Ryan James Quinn’s review published on Letterboxd:
This is a movie that I was not prepared for when I saw it in the theater. My wife and I saw it in 70mm projection, and then went out to eat afterwards. The visuals were stunning, the content was a little mixed up. There was so much in this film - we talked about its content and themes for a few hours. But we couldn't pin down what the overall movie was saying.
Later I read reviews of the film, some of which praised The Master for asking so many questions and answering none - leaving it to the viewer to explore for them. One critic actually said that they "didn't get it" but they didn't care - and gave it high praise. Not long before this film was released, Prometheus was getting lambasted in certain circles for posing too many ideas and questions - but answering none.
How can two big event movies do the same thing, yet get such a varied reaction. Was Scott and Lindelof getting a fair chance? Or was Anderson getting a pass because his movie was made under the art house umbrella?
This hypocricy turned me off to the film - and if asked before all of the recent reviews for this have been popping up on this site if it was good, I would have had a mixed response. But whether I think something is good or not is inconsequential, and whether it is "good" can not be judged when the film caused hours and hours of conversation and inspection on my part.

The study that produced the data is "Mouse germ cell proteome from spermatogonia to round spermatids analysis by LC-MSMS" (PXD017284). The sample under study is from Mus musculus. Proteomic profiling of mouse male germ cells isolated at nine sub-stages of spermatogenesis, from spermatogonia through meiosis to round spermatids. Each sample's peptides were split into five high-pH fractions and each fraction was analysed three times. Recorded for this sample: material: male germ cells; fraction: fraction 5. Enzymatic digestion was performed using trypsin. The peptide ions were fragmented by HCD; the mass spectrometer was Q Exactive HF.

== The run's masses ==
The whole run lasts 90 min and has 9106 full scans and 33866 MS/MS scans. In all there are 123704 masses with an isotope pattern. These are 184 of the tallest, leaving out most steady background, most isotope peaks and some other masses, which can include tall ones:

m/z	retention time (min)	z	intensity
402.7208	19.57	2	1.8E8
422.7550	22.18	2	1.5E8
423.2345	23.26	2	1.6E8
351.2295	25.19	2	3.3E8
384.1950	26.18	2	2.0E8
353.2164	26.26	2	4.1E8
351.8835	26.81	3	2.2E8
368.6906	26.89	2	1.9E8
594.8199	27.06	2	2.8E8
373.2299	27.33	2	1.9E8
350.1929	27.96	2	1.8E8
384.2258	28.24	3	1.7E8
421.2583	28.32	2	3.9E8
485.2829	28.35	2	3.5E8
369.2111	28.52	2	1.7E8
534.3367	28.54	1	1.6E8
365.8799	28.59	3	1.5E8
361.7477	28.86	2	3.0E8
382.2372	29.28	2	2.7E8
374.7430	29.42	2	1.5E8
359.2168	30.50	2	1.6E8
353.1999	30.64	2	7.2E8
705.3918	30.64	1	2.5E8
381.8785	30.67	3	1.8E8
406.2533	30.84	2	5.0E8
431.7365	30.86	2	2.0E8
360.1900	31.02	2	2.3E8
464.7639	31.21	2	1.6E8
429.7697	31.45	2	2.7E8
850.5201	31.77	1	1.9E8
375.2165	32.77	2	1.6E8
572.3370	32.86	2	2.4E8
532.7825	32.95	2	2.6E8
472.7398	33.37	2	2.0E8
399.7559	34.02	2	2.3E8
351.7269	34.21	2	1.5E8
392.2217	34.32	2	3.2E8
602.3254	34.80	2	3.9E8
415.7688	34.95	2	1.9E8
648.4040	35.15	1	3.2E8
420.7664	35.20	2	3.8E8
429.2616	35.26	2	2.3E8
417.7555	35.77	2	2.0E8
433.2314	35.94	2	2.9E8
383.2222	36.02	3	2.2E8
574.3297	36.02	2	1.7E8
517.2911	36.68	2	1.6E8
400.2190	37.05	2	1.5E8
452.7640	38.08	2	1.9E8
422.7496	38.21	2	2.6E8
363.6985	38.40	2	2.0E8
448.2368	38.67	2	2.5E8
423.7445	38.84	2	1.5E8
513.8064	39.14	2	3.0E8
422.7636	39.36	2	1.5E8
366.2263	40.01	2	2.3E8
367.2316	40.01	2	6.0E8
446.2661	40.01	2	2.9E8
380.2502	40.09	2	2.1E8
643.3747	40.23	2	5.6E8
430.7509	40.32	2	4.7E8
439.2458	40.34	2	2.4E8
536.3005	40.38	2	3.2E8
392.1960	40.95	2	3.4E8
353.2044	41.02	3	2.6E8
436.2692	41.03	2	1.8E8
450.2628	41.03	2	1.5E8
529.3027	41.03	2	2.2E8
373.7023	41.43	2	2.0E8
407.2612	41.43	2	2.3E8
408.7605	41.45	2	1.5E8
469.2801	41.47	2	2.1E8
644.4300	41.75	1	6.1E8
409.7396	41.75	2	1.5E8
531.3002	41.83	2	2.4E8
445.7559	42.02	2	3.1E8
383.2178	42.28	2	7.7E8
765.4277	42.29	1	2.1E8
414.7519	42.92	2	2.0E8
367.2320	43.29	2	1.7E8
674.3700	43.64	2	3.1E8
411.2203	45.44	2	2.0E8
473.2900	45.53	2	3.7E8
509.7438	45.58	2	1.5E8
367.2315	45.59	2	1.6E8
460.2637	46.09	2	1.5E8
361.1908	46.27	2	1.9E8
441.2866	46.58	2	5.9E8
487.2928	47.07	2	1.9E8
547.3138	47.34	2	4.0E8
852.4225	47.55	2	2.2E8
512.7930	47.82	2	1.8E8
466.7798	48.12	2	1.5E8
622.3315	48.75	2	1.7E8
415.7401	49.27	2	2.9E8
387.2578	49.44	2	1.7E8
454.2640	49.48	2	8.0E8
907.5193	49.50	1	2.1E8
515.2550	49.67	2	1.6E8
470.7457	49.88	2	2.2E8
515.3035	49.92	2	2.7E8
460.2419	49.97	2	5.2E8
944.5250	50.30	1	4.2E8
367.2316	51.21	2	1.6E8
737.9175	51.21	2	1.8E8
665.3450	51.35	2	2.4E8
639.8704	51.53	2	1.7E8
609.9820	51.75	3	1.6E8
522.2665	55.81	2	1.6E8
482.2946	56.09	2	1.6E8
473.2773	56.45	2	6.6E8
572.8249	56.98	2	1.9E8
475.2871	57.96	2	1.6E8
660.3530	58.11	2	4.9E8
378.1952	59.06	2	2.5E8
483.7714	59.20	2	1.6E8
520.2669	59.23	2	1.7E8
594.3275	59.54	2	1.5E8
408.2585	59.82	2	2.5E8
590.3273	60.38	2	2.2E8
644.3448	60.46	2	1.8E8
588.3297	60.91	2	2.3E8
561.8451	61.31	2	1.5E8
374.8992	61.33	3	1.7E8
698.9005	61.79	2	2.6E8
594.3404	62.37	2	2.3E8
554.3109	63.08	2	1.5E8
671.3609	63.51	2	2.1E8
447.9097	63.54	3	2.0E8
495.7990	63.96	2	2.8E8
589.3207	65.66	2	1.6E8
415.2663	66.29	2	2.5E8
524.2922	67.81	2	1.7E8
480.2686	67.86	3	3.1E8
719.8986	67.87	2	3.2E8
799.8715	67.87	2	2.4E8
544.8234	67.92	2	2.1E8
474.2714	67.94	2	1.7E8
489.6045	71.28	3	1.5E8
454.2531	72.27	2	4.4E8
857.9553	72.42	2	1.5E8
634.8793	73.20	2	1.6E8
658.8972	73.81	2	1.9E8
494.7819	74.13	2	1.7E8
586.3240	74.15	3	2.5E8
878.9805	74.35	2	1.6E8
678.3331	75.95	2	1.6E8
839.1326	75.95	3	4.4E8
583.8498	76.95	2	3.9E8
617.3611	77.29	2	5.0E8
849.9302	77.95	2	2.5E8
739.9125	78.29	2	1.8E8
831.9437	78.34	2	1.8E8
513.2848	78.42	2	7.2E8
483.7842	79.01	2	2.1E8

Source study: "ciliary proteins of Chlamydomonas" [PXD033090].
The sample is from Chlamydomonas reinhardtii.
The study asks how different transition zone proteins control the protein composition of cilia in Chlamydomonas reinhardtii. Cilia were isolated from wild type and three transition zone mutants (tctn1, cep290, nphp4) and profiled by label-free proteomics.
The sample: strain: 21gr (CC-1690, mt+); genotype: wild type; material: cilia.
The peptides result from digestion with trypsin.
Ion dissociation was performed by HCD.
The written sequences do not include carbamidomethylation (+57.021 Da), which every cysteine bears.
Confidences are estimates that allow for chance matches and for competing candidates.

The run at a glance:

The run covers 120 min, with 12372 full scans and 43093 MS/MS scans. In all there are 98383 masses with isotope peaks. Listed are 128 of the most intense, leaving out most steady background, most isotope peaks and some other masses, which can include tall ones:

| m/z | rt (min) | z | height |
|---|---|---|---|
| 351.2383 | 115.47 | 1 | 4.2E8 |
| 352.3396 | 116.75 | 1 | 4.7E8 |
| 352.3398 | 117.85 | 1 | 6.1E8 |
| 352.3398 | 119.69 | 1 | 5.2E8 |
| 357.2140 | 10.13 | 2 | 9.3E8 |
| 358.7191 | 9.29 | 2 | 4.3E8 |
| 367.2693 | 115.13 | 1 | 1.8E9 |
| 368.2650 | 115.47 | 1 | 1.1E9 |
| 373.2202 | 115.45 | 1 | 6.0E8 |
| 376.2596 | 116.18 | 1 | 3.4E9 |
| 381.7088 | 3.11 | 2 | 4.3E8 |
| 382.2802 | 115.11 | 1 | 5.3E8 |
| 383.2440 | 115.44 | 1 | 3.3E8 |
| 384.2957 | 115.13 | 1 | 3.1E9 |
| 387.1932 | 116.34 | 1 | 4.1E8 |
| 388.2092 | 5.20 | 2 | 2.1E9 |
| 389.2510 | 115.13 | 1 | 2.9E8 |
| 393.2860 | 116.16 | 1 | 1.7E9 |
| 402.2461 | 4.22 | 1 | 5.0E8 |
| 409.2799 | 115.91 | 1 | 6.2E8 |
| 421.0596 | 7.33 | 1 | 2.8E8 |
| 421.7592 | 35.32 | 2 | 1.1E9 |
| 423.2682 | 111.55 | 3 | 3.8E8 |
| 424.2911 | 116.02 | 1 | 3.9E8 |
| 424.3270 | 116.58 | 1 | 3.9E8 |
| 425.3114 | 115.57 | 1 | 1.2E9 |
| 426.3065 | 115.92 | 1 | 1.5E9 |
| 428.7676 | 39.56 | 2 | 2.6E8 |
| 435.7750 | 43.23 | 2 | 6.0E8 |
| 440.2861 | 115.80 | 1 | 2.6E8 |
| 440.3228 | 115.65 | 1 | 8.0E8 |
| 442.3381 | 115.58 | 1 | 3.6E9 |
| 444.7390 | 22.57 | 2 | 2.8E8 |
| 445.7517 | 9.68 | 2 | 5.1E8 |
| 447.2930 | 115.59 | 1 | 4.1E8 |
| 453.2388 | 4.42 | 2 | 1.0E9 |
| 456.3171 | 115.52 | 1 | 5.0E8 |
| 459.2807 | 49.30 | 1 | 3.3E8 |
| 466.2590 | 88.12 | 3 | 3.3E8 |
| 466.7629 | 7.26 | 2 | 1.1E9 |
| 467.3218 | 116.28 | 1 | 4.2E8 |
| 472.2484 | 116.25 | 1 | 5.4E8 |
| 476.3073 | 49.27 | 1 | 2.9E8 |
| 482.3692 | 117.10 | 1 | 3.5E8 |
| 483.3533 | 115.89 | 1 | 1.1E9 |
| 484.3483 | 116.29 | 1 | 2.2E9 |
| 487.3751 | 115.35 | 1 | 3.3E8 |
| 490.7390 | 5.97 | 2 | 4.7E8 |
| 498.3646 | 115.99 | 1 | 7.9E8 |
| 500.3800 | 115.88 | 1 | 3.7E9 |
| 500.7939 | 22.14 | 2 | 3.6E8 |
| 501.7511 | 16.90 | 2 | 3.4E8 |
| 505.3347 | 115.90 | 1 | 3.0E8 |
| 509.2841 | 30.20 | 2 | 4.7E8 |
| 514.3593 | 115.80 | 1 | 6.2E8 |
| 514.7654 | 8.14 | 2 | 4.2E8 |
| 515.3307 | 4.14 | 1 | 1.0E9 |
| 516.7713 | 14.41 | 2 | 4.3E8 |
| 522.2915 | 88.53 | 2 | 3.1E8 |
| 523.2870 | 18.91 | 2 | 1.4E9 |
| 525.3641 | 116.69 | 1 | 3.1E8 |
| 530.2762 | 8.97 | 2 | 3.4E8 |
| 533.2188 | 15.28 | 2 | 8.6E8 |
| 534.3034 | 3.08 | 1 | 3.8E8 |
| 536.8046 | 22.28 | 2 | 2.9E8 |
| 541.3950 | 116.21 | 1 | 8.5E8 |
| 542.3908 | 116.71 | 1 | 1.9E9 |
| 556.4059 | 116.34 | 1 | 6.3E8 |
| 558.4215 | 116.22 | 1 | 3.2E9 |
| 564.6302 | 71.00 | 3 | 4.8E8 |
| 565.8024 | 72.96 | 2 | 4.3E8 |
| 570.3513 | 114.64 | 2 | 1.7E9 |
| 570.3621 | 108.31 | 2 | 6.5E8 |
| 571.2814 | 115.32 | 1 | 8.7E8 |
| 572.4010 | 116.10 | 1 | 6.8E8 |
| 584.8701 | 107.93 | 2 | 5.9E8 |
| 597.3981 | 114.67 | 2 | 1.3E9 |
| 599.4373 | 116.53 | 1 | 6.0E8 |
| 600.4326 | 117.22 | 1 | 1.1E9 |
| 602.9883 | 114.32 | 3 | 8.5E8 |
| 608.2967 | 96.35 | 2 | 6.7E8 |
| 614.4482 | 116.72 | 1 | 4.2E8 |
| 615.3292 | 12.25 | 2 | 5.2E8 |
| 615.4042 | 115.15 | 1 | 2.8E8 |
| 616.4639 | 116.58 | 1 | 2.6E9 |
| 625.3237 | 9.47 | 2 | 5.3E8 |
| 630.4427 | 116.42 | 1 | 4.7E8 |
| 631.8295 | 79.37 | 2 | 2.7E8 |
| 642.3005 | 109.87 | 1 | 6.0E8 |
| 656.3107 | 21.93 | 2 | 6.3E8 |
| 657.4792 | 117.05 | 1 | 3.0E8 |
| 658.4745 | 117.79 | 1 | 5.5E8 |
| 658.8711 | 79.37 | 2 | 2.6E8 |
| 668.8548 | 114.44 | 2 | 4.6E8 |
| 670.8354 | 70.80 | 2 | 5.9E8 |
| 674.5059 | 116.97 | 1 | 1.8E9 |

This viewing, on blu-ray, I sat again in awe of the visuals. This is quite possibly the most beautiful looking film made. Looking around the screen, I admired the amount of different colors that lived and breathed in a single frame. Nearly every frame is worthy of hanging as a piece of art.
And that is The Master. A mosaic. It has many brushstrokes, and variety of color on display it is varied in it's content.
This is a movie about the impacts of war on the psyche, pride, fame, alcoholism, religion, experimental methods of treatment, memory, impotence, regret, and having power over other people. This is not a movie about Scientology, just as Boogie Nights is not a movie about porn. "Scientology" and porn are the backdrops in those films.
I will watch this again and again in my life, and each time dive into the various themes I just mentioned. For now I allowed the whole film to wash over me, like the deep blue waters that Freddie recalls - washing away the past, signaling serenity.